Spheres of Might Title.jpg

Released several years after Spheres of Power, Spheres of Might did to martials what its predecessor did to casters. This has spawned the inevitable comparisons to Path of War, Pathfinder's third-party equivalent to The Book of Weeaboo Fightan Magic. Whereas Path of War goes for adding tactical variety within combat, Spheres of Might focuses more on granting more options to martials both in and out of combat. It is possible to focus on talents which boost or modify existing basic attacks and maneuvers as opposed to the special move accumulation that happens with leveling up in Path of War. Similar to psionics, you also have the concept of Focus, which you can expend for either taking 13 on a Fortitude/Reflex save or for a number of other things depending on your feats and talents. Later supplements also included Stances, temporary boosts that open up particular perks rather than PoW's consistent boosts.

One of the nifty things Spheres of Might does is the concept of Associated Feats. Certain sphere core abilities and talents replicate the effects of existing feats and count as them for the purposes of prerequisites. But since talents require nothing but the base sphere to take (barring Legendary Talents which are akin to SoP's Advanced Talents), you don't have to worry about the burdensome requirements and feat chains which plagued basic Pathfinder martials. The other nifty thing is those spheres that give you automatic skill ranks, alleviating the other great burden of most other classes, but mostly martials: the limitations of skill ranks per level.

Your Combat Spheres are as follows:

  • Alchemy - Lets you craft better versions of alchemical items as well as poisons.
  • Athletics - Gives you improved means for all movement, including the less common swimming and climbing. Advanced talents even grant a poor man's flight.
  • Barrage - Shooting lots of things at once or just shooting one thing several times in a turn.
  • Barroom - Split between either gaining tricks involving drunkenness or benefits on using improvised weapons.
  • Beastmastery - Lets you better tame pets or gain your own.
  • Berserker - Gives you a mini-rage for temporary health and a super-attack. Later supplements let you swap out the HP boost for some other perks, including a mundane-ish sort of minor shapeshifting.
  • Boxing - A barehanded-focused sphere filled with counter-attacks.
  • Brute - Where a bundle of the combat-maneuvers are moved to, alongside a really convenient mini-attack.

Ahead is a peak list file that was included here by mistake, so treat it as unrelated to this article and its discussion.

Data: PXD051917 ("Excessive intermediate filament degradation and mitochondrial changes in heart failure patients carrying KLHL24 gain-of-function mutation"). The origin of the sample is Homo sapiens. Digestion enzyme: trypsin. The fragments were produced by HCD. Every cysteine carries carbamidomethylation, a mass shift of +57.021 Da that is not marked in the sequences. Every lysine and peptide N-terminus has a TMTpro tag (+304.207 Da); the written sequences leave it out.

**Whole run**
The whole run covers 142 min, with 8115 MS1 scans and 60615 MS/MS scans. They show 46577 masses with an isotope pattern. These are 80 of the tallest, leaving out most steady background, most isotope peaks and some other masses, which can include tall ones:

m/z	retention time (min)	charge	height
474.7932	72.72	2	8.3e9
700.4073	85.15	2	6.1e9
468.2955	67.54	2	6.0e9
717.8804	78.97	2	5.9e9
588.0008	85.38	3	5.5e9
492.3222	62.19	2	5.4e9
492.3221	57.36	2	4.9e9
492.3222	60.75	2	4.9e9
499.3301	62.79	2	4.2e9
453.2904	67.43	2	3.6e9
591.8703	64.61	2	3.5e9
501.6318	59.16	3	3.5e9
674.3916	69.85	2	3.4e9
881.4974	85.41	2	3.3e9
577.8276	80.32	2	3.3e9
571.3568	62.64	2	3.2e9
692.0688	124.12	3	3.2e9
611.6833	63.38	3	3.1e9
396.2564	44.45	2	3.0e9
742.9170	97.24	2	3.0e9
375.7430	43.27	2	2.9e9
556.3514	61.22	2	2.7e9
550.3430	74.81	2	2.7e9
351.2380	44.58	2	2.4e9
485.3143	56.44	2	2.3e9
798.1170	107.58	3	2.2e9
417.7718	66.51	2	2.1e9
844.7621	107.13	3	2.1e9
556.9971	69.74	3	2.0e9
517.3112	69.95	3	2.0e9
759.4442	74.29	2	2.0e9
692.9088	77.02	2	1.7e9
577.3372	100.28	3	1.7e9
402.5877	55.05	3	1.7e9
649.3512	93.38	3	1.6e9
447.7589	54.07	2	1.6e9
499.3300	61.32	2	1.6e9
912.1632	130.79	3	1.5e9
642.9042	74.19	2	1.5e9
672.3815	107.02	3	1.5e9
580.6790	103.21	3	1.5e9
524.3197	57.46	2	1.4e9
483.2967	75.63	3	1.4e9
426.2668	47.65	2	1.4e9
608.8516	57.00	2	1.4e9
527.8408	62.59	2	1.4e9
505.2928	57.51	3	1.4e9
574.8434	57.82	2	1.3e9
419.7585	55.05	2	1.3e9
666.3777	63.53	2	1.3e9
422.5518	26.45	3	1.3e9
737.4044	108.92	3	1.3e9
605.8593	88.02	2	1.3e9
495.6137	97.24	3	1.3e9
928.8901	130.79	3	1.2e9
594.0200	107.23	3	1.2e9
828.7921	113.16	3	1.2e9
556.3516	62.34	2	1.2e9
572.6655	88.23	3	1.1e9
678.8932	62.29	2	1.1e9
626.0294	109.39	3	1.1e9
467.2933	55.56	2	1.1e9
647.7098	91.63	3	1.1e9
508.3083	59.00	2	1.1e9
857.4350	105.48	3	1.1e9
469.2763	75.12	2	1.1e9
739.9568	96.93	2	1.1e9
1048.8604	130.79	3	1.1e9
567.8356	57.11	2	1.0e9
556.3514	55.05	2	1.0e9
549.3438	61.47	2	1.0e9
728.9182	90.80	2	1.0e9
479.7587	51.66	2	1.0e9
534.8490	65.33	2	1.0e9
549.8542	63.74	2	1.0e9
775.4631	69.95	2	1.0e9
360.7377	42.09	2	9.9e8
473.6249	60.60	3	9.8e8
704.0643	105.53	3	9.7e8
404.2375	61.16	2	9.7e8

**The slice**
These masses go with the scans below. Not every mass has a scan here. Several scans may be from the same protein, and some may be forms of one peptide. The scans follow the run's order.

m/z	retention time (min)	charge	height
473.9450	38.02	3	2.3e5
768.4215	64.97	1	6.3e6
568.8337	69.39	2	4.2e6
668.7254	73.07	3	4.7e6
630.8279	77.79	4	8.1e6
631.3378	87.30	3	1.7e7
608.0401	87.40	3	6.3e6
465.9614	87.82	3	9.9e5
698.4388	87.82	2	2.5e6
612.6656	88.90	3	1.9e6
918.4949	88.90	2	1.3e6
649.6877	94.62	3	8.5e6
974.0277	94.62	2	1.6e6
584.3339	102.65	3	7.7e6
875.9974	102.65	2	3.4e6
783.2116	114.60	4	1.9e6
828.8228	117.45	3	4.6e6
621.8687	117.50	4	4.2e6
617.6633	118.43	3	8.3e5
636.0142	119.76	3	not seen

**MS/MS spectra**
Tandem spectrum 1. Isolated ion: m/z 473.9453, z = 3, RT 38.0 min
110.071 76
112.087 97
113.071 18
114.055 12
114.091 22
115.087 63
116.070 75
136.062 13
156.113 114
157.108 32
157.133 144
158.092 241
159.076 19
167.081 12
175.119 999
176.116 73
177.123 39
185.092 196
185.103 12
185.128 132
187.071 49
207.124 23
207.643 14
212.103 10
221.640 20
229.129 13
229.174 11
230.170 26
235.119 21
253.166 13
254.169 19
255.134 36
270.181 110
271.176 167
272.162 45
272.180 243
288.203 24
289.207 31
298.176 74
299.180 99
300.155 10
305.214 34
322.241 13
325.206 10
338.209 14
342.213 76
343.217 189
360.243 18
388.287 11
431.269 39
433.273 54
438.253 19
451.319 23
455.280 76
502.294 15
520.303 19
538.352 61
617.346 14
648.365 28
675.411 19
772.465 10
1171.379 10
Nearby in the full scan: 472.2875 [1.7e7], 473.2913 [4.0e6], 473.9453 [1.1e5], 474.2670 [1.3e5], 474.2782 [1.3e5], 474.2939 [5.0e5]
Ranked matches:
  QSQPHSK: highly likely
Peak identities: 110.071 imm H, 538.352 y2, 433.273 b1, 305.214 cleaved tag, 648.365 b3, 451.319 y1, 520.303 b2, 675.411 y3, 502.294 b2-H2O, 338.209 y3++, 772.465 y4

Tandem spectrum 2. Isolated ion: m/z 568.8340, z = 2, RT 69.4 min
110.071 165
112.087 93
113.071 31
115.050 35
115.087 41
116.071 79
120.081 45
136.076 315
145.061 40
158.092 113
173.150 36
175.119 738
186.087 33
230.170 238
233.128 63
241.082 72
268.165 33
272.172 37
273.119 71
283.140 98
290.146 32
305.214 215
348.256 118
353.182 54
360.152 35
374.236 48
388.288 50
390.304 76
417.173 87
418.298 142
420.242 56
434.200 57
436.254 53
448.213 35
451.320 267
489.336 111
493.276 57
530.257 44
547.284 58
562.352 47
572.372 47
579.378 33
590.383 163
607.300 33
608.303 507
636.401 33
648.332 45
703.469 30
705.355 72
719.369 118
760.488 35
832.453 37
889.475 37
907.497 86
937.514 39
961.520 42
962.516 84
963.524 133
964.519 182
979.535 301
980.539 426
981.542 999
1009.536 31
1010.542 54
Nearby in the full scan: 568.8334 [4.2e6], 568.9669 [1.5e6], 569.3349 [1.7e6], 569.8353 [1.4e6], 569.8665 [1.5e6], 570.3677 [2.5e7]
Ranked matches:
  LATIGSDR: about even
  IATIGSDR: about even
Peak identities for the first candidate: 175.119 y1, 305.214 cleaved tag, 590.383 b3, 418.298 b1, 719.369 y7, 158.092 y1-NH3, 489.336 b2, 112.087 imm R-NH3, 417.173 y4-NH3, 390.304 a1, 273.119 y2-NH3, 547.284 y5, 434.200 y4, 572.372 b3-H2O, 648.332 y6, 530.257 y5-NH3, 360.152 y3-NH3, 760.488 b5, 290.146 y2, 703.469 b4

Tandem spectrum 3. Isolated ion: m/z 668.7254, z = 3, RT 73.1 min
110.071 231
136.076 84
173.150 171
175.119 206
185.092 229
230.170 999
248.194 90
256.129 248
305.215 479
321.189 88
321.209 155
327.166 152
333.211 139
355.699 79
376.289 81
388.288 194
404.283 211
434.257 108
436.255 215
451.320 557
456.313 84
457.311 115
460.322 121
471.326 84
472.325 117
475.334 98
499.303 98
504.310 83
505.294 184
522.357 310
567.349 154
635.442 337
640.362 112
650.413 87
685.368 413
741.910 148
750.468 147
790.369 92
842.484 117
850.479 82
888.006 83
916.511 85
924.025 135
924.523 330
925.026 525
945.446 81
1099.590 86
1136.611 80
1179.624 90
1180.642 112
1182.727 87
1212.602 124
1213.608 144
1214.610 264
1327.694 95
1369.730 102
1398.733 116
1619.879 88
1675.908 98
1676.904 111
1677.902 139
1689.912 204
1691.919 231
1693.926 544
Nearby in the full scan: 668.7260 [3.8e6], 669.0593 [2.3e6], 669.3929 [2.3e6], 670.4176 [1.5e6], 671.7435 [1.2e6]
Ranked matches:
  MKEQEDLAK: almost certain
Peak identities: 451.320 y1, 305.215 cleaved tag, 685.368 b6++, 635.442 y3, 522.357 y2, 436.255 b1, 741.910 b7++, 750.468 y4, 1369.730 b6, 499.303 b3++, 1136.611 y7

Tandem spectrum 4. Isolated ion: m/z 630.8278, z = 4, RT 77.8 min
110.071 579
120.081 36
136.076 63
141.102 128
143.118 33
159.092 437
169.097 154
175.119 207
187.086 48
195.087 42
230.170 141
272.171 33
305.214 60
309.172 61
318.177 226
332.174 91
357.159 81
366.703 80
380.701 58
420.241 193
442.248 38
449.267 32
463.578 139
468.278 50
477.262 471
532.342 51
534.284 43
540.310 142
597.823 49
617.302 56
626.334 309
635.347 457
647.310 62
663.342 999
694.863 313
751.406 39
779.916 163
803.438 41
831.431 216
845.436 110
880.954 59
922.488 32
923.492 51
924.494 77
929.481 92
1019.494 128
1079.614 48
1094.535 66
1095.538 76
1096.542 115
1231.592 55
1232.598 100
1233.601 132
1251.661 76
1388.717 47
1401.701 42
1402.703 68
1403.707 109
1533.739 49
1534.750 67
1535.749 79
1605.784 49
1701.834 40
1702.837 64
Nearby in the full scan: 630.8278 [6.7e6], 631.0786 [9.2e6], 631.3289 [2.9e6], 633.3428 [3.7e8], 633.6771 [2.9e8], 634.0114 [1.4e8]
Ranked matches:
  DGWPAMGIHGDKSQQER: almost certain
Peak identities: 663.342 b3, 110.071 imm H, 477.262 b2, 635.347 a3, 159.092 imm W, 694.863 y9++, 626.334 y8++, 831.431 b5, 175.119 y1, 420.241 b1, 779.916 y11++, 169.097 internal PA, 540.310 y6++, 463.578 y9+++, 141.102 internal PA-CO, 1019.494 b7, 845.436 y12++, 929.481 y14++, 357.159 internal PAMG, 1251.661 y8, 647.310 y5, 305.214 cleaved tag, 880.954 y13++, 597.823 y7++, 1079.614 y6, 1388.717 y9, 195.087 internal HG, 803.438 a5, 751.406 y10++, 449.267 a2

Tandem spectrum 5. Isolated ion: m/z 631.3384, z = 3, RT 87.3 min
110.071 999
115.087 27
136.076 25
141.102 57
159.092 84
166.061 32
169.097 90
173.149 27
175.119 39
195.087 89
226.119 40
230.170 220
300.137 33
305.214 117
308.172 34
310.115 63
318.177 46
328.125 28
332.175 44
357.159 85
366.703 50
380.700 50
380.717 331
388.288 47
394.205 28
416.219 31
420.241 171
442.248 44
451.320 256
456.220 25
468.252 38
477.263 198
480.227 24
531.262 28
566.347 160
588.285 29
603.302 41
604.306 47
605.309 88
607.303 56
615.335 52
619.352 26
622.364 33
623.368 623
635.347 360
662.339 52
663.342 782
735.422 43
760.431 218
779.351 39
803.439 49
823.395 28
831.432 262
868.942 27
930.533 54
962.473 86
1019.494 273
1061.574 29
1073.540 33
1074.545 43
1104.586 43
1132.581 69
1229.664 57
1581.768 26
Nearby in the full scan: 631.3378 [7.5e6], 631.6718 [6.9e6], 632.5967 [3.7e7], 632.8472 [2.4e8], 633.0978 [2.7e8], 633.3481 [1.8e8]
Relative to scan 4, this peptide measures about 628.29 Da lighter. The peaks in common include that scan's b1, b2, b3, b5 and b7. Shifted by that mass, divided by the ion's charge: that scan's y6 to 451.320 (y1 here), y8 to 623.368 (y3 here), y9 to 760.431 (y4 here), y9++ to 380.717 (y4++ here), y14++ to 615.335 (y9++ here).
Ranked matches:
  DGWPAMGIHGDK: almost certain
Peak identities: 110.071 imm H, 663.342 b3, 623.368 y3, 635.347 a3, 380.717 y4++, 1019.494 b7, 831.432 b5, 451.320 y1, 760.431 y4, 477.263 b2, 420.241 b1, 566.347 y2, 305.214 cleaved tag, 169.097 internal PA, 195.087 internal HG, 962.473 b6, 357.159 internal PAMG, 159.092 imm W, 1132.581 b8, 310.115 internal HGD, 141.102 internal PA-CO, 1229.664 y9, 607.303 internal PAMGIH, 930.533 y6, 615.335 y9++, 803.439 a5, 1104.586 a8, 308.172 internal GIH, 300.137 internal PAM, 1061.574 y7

• Dual Wielding - Where two-weapon tricks reside.
  • Duelist - Split between either dealing bleed damage with ordinary attacks or improving disarms.
  • Equipment - A mandatory sphere. This is where all your proficiencies are placed, and a few other quality-of-life improvements that don't fit anywhere else.
  • Fencing - Dedicated to feinting and giving a Sneak Attack.
  • Gladiator - Made for bragging, scaring, and showing off your skills.
  • Guardian - Split between either challenges or being able to intercept hits from far away. Either way, you have a means to sort of stall when you take damage.
  • Lancer - How you impale suckers and then twist them about.
  • Open Hand - The miscellaneous barehanded sphere with some focus on tripping.
  • Scoundrel - Focused on stealing shit from under people's noses.
  • Scout - Lets you pick out weaknesses in an enemy. Also included are some other sensing tricks and stealth.
  • Shield - Gives you a reaction to improve the bonus your shield provides as well as some riders on it.
  • Sniper - Focus on one target and deal a deadly blow.
  • Trap - Make your own affordable traps, since the Ranger's traps are so fucking atrocious.
  • Warleader - The more command-based sphere, letting you bolster allies.
  • Wrestling - Your grappling-only house.

As with Spheres of Power, there are supplements for other spheres as well.

  • Leadership - Gives you man-shaped companions in place of the oft-contested Leadership feat, either in single ally or faceless mob flavors.
  • Pilot - Another Legendary Games sphere, this time focusing on building and driving vehicles.
  • Tech - A massive sphere with drones, personal improvements, and other sorts of gadgets, all powered by batteries.
Champions of the Spheres Title.jpg

Champions of the Spheres[edit]

Much smaller of a sourcebook than either Power or Might, CotS is the gish book of the spheres system. It introduces three new classes which can draw from both Power and Might, as well as new archetypes, feats, and traditions for incorporating them into previous sourcebooks.